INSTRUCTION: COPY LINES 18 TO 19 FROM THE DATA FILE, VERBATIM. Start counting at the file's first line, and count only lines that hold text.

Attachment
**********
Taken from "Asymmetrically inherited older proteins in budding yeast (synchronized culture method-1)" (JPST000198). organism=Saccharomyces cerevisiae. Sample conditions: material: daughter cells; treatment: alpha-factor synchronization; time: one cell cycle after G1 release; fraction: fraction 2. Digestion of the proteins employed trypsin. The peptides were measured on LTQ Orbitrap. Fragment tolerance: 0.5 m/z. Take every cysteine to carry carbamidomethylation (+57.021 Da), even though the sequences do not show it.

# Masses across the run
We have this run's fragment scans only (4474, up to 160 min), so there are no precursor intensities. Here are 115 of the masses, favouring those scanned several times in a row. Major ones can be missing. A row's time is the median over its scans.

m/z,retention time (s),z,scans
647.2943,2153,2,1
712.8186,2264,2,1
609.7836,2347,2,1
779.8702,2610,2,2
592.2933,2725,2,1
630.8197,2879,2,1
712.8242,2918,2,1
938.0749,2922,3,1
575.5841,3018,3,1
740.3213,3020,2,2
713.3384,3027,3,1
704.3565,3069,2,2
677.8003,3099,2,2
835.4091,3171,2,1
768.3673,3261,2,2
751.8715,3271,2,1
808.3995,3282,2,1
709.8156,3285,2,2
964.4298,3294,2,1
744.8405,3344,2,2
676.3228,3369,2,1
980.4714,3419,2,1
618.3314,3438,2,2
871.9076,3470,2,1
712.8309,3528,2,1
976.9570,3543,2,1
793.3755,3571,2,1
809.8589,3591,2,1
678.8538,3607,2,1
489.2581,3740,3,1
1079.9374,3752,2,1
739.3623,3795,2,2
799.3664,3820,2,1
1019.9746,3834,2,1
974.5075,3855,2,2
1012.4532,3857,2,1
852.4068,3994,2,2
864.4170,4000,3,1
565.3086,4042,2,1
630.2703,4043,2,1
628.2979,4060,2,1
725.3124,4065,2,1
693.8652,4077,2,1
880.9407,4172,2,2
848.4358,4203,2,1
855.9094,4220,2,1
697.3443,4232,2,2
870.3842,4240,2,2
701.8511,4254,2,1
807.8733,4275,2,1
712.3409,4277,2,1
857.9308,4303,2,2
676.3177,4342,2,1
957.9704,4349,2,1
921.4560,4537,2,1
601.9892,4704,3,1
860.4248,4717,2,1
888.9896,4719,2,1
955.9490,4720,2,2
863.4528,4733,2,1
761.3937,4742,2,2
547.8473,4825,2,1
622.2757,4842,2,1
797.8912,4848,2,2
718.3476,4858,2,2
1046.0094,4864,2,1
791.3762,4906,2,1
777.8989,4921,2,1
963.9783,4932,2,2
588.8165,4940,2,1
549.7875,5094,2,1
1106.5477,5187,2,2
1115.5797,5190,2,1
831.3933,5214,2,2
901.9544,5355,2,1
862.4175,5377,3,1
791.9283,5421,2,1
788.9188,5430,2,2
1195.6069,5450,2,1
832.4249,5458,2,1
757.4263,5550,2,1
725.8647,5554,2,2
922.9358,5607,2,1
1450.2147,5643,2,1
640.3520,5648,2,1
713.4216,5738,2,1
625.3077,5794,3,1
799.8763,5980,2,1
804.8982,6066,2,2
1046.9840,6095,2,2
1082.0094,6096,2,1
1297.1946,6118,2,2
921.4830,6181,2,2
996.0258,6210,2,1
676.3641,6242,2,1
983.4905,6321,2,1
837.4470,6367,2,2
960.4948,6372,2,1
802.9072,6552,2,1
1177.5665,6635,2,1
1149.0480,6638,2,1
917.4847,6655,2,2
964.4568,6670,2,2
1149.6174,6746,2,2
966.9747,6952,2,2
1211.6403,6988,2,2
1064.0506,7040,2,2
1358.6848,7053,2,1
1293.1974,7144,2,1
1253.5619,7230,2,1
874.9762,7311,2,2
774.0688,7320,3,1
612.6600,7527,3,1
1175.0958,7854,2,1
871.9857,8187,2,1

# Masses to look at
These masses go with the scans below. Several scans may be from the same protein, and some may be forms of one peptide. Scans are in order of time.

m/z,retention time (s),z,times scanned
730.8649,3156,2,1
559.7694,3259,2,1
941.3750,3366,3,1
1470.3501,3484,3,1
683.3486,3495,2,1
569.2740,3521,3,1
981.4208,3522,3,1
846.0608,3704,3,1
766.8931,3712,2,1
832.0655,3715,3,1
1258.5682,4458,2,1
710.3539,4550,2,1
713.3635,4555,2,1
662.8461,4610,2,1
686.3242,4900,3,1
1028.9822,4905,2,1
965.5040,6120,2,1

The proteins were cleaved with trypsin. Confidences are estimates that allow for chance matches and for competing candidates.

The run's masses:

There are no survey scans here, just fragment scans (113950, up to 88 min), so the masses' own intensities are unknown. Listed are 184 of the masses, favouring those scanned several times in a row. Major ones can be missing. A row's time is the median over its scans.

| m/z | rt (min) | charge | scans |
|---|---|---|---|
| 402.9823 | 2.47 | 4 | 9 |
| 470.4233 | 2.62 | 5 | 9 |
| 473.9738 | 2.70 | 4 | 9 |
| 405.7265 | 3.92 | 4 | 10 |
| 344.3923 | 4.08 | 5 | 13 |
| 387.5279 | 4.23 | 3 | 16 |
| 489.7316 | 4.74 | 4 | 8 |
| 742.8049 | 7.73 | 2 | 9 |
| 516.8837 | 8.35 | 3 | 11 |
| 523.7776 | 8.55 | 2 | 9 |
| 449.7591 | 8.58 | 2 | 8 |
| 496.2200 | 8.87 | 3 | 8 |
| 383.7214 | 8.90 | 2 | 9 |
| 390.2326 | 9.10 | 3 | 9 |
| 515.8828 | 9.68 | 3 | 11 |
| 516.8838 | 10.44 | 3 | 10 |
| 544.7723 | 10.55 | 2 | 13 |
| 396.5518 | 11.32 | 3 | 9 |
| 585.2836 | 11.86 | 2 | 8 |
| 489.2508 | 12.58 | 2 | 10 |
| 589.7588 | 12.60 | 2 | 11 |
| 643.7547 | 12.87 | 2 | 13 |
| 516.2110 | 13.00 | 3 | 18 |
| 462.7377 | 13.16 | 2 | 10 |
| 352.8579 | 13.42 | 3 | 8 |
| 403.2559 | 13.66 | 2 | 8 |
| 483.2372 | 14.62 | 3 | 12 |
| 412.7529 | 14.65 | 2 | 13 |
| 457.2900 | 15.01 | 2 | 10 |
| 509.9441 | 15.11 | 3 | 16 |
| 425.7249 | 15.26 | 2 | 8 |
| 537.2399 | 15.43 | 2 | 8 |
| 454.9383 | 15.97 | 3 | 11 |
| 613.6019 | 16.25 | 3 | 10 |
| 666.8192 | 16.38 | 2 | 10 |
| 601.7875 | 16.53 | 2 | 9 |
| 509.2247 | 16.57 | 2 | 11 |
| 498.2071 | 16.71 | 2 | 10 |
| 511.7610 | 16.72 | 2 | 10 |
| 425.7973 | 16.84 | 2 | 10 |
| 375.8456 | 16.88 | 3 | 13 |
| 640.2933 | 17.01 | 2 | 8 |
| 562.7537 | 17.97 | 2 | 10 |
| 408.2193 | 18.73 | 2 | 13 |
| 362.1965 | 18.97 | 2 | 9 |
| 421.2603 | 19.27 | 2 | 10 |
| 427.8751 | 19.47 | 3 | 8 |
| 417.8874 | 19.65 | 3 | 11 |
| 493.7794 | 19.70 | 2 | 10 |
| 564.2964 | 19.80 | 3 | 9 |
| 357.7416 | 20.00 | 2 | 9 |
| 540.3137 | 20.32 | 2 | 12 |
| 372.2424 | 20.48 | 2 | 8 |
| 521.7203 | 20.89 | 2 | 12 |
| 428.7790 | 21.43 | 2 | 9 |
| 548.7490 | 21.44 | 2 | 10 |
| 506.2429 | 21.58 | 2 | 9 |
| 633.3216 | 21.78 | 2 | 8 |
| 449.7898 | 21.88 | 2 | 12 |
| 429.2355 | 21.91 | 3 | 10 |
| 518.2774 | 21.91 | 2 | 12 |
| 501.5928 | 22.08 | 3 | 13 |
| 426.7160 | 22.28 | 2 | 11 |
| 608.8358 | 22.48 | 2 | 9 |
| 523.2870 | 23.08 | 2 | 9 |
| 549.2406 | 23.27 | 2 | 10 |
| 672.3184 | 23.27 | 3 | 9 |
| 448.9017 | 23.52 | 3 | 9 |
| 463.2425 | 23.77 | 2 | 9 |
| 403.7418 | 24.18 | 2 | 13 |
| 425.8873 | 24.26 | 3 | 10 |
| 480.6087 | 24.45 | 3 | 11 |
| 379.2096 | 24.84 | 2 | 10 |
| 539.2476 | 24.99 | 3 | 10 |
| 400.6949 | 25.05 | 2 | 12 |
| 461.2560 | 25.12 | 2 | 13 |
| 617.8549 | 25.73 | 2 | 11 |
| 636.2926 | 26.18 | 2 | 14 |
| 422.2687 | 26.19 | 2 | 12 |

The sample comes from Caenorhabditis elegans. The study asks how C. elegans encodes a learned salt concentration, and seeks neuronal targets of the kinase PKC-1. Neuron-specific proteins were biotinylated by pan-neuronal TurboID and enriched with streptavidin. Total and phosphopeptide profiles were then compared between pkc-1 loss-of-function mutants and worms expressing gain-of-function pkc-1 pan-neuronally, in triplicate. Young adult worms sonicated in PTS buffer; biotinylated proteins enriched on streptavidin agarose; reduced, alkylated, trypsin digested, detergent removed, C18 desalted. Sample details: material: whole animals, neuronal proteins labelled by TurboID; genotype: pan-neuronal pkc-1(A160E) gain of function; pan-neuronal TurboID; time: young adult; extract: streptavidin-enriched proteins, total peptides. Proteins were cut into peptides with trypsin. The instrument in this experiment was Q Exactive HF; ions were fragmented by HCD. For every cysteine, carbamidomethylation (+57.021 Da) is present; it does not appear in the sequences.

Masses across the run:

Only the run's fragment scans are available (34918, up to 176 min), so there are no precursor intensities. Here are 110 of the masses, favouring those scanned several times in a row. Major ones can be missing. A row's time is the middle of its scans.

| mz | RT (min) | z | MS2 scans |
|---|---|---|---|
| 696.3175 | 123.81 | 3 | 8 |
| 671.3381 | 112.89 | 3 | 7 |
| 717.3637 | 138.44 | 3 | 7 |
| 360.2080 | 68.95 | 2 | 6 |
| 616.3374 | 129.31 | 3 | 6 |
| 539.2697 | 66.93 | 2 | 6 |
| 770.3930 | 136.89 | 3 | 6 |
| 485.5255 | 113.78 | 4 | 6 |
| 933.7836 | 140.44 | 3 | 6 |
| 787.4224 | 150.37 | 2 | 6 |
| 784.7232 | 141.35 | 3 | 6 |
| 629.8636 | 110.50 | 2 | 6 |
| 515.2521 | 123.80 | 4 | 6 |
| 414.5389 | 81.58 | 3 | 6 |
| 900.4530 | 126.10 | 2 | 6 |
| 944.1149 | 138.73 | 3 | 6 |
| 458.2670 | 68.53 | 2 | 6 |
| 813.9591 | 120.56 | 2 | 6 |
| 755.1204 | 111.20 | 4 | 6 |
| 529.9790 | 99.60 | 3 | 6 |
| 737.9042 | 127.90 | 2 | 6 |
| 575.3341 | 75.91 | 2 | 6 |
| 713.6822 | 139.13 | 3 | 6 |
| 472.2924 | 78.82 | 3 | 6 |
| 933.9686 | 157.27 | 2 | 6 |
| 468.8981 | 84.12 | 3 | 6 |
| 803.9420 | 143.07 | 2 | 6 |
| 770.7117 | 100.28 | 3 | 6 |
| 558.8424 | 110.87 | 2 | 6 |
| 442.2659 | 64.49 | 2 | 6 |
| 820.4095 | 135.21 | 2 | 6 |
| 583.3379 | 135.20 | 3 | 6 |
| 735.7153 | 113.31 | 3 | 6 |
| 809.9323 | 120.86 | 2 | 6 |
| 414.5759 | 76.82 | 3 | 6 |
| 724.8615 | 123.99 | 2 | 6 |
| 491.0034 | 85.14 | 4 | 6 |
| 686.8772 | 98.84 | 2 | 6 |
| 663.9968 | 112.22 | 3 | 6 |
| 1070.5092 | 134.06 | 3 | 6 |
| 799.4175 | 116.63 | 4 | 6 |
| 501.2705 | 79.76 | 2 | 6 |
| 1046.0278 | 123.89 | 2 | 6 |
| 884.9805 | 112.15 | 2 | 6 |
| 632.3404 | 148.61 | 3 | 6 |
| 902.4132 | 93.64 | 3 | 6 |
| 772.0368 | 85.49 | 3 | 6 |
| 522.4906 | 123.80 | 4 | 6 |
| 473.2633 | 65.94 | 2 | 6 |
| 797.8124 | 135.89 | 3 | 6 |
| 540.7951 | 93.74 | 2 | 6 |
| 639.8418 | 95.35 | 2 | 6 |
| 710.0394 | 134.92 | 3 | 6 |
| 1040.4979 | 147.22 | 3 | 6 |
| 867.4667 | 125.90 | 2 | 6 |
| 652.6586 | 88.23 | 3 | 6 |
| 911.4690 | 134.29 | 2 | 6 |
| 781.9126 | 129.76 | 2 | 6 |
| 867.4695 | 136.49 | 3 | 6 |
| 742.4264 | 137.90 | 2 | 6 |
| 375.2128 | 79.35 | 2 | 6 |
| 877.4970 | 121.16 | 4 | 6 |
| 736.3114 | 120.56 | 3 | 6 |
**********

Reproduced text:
835.4091,3171,2,1
768.3673,3261,2,2